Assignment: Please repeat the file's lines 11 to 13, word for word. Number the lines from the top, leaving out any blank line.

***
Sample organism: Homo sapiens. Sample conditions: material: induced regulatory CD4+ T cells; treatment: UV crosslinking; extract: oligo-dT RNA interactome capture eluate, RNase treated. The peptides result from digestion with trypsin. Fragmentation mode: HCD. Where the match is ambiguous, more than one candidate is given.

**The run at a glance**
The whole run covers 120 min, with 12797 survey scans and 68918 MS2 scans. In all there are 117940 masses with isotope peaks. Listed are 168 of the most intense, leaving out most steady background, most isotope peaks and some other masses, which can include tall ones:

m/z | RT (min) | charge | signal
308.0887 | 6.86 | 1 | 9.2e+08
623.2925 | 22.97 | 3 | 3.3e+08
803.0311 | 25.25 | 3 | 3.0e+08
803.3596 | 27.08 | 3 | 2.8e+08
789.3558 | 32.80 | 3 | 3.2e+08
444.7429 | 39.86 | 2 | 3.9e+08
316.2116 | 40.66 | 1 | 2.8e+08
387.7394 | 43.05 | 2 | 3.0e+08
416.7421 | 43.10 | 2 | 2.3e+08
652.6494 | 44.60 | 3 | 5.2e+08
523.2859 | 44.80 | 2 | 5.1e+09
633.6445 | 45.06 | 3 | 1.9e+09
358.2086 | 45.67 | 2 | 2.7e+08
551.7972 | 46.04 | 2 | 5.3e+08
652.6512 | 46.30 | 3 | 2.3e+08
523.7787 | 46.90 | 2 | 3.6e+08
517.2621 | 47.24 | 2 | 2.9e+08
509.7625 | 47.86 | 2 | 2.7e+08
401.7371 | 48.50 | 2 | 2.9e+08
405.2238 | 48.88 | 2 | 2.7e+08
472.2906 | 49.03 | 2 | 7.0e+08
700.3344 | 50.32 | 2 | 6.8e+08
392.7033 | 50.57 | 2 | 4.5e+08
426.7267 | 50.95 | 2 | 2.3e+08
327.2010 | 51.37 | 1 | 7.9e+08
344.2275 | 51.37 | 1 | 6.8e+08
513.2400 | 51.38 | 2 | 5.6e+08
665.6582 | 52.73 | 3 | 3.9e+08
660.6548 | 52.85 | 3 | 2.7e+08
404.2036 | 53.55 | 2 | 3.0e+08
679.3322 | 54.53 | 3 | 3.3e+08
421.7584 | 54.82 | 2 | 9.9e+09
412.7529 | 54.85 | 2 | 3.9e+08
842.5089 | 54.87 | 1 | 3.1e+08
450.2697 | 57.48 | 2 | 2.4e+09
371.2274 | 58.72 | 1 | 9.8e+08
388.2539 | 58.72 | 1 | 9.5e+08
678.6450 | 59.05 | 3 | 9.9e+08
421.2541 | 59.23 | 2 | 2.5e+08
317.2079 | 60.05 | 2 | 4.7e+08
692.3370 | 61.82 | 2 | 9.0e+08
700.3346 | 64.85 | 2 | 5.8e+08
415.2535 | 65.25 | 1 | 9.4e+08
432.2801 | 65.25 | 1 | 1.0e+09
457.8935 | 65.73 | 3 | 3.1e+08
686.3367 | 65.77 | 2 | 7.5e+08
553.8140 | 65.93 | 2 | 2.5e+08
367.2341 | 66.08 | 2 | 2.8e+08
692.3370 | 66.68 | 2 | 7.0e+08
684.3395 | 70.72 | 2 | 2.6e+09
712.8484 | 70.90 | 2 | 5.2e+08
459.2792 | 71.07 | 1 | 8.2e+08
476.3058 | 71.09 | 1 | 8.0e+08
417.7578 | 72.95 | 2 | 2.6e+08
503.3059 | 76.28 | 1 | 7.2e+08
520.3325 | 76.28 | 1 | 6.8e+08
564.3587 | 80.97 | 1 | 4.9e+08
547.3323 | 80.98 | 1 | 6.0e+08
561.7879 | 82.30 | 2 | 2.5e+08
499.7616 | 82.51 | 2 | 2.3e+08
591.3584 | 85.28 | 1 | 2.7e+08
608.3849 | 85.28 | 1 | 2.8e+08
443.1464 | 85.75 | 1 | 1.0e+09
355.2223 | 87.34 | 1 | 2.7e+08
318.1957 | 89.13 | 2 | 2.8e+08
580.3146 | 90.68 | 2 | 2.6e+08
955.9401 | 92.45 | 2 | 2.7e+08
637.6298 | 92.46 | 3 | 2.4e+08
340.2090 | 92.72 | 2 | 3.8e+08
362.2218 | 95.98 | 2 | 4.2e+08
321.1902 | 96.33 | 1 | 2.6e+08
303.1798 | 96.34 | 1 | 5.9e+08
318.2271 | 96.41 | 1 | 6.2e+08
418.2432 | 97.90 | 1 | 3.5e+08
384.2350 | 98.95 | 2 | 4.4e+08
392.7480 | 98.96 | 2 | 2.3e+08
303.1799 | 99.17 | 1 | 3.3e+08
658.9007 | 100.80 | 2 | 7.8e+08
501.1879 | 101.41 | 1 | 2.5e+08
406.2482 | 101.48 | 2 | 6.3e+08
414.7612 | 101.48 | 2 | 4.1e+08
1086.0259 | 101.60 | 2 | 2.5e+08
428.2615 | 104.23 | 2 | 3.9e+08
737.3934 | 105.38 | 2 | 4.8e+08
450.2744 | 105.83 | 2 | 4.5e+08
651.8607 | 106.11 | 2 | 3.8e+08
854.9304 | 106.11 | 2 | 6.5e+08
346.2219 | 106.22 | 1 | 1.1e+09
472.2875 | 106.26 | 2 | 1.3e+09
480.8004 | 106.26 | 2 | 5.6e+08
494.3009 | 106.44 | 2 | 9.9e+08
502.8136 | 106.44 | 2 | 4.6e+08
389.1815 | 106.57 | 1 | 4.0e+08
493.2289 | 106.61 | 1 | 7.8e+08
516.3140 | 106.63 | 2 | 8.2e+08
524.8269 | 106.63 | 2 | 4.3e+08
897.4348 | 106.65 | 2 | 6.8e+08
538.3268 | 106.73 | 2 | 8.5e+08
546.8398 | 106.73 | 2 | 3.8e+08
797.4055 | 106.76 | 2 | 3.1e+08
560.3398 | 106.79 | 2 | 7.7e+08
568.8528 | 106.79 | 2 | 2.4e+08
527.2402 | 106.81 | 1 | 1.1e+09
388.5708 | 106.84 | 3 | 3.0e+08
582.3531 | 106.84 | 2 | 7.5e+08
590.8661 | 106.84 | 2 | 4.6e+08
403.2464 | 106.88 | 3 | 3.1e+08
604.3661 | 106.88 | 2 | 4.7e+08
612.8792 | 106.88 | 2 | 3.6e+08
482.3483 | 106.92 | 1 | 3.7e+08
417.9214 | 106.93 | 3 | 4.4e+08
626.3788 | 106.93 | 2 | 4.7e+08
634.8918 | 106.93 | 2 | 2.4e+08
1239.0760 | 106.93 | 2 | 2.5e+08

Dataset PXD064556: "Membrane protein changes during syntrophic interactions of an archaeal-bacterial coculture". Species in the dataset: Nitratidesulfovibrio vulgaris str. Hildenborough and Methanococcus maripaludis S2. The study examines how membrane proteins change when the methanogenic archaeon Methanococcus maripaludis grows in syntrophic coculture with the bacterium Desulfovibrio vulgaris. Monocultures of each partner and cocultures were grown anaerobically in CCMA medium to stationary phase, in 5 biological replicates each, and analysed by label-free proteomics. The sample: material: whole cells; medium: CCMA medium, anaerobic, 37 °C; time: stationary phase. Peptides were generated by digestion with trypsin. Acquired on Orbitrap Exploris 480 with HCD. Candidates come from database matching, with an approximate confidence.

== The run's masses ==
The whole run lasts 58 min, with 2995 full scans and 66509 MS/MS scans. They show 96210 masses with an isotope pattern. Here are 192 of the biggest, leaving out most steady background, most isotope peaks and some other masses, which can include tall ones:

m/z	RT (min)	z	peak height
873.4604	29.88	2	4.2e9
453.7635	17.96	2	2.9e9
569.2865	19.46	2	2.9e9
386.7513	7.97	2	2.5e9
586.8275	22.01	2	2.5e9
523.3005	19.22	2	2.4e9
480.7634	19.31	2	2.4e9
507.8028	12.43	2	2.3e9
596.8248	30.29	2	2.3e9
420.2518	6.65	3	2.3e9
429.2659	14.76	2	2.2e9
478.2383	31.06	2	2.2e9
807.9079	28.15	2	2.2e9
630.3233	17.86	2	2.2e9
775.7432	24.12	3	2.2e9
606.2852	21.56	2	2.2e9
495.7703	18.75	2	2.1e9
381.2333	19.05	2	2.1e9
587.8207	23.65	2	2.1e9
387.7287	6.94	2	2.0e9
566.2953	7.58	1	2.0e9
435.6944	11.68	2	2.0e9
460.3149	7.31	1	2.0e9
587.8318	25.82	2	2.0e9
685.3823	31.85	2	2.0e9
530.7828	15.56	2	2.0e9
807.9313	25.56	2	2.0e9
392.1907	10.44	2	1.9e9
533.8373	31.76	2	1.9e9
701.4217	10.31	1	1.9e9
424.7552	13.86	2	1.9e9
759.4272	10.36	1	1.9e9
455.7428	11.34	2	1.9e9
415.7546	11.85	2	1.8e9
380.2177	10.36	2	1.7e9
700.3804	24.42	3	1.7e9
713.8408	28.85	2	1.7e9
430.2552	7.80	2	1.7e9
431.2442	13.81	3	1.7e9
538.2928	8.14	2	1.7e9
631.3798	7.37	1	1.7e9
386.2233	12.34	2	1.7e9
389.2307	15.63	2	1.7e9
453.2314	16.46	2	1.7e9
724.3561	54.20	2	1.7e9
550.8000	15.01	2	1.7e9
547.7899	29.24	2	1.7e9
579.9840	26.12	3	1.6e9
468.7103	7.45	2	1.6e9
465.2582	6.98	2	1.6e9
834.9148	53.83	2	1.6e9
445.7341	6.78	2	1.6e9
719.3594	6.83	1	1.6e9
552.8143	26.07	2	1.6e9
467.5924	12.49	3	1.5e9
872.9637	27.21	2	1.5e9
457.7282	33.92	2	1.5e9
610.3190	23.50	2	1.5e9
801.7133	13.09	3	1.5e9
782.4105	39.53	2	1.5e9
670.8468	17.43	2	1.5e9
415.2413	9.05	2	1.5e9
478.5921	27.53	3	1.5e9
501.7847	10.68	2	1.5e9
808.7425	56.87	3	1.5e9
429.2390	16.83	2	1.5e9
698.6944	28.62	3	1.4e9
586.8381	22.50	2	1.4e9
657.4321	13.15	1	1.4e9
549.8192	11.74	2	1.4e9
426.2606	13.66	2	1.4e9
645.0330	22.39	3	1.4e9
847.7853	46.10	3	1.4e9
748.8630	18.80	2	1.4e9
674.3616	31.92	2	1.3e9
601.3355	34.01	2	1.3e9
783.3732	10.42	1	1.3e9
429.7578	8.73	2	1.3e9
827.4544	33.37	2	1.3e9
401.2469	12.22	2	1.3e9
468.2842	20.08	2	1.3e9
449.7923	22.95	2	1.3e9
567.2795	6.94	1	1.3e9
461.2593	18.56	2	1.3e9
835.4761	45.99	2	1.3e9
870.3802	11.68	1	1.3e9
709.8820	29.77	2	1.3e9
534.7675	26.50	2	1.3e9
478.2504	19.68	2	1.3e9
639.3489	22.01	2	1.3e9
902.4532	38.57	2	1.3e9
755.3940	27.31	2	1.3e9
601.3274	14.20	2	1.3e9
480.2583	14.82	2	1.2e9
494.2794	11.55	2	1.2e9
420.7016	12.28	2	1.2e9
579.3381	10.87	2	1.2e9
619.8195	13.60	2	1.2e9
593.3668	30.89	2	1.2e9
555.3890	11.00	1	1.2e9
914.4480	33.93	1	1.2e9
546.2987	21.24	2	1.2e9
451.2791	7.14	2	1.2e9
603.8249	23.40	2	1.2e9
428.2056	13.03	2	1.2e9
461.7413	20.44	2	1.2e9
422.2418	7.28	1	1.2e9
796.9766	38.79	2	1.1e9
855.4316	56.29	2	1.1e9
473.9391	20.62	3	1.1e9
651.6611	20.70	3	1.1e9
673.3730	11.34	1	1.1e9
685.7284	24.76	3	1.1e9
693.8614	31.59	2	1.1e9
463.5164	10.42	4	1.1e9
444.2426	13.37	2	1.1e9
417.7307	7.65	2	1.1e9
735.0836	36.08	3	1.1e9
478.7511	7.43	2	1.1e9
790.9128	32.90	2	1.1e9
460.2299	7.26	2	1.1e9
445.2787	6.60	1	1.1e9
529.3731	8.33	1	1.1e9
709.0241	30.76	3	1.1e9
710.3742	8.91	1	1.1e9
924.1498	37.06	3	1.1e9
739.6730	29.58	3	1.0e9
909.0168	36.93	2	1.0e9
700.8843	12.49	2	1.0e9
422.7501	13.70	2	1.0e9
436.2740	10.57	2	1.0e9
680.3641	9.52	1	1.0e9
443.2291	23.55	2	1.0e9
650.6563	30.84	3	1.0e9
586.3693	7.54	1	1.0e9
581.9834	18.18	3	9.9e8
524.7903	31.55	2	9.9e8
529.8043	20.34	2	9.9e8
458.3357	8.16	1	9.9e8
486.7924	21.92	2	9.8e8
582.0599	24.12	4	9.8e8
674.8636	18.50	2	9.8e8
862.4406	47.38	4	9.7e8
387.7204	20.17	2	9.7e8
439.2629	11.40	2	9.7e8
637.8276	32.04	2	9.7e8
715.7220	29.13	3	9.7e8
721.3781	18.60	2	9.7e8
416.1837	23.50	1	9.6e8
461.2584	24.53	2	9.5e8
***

316.2116 | 40.66 | 1 | 2.8e+08
387.7394 | 43.05 | 2 | 3.0e+08
416.7421 | 43.10 | 2 | 2.3e+08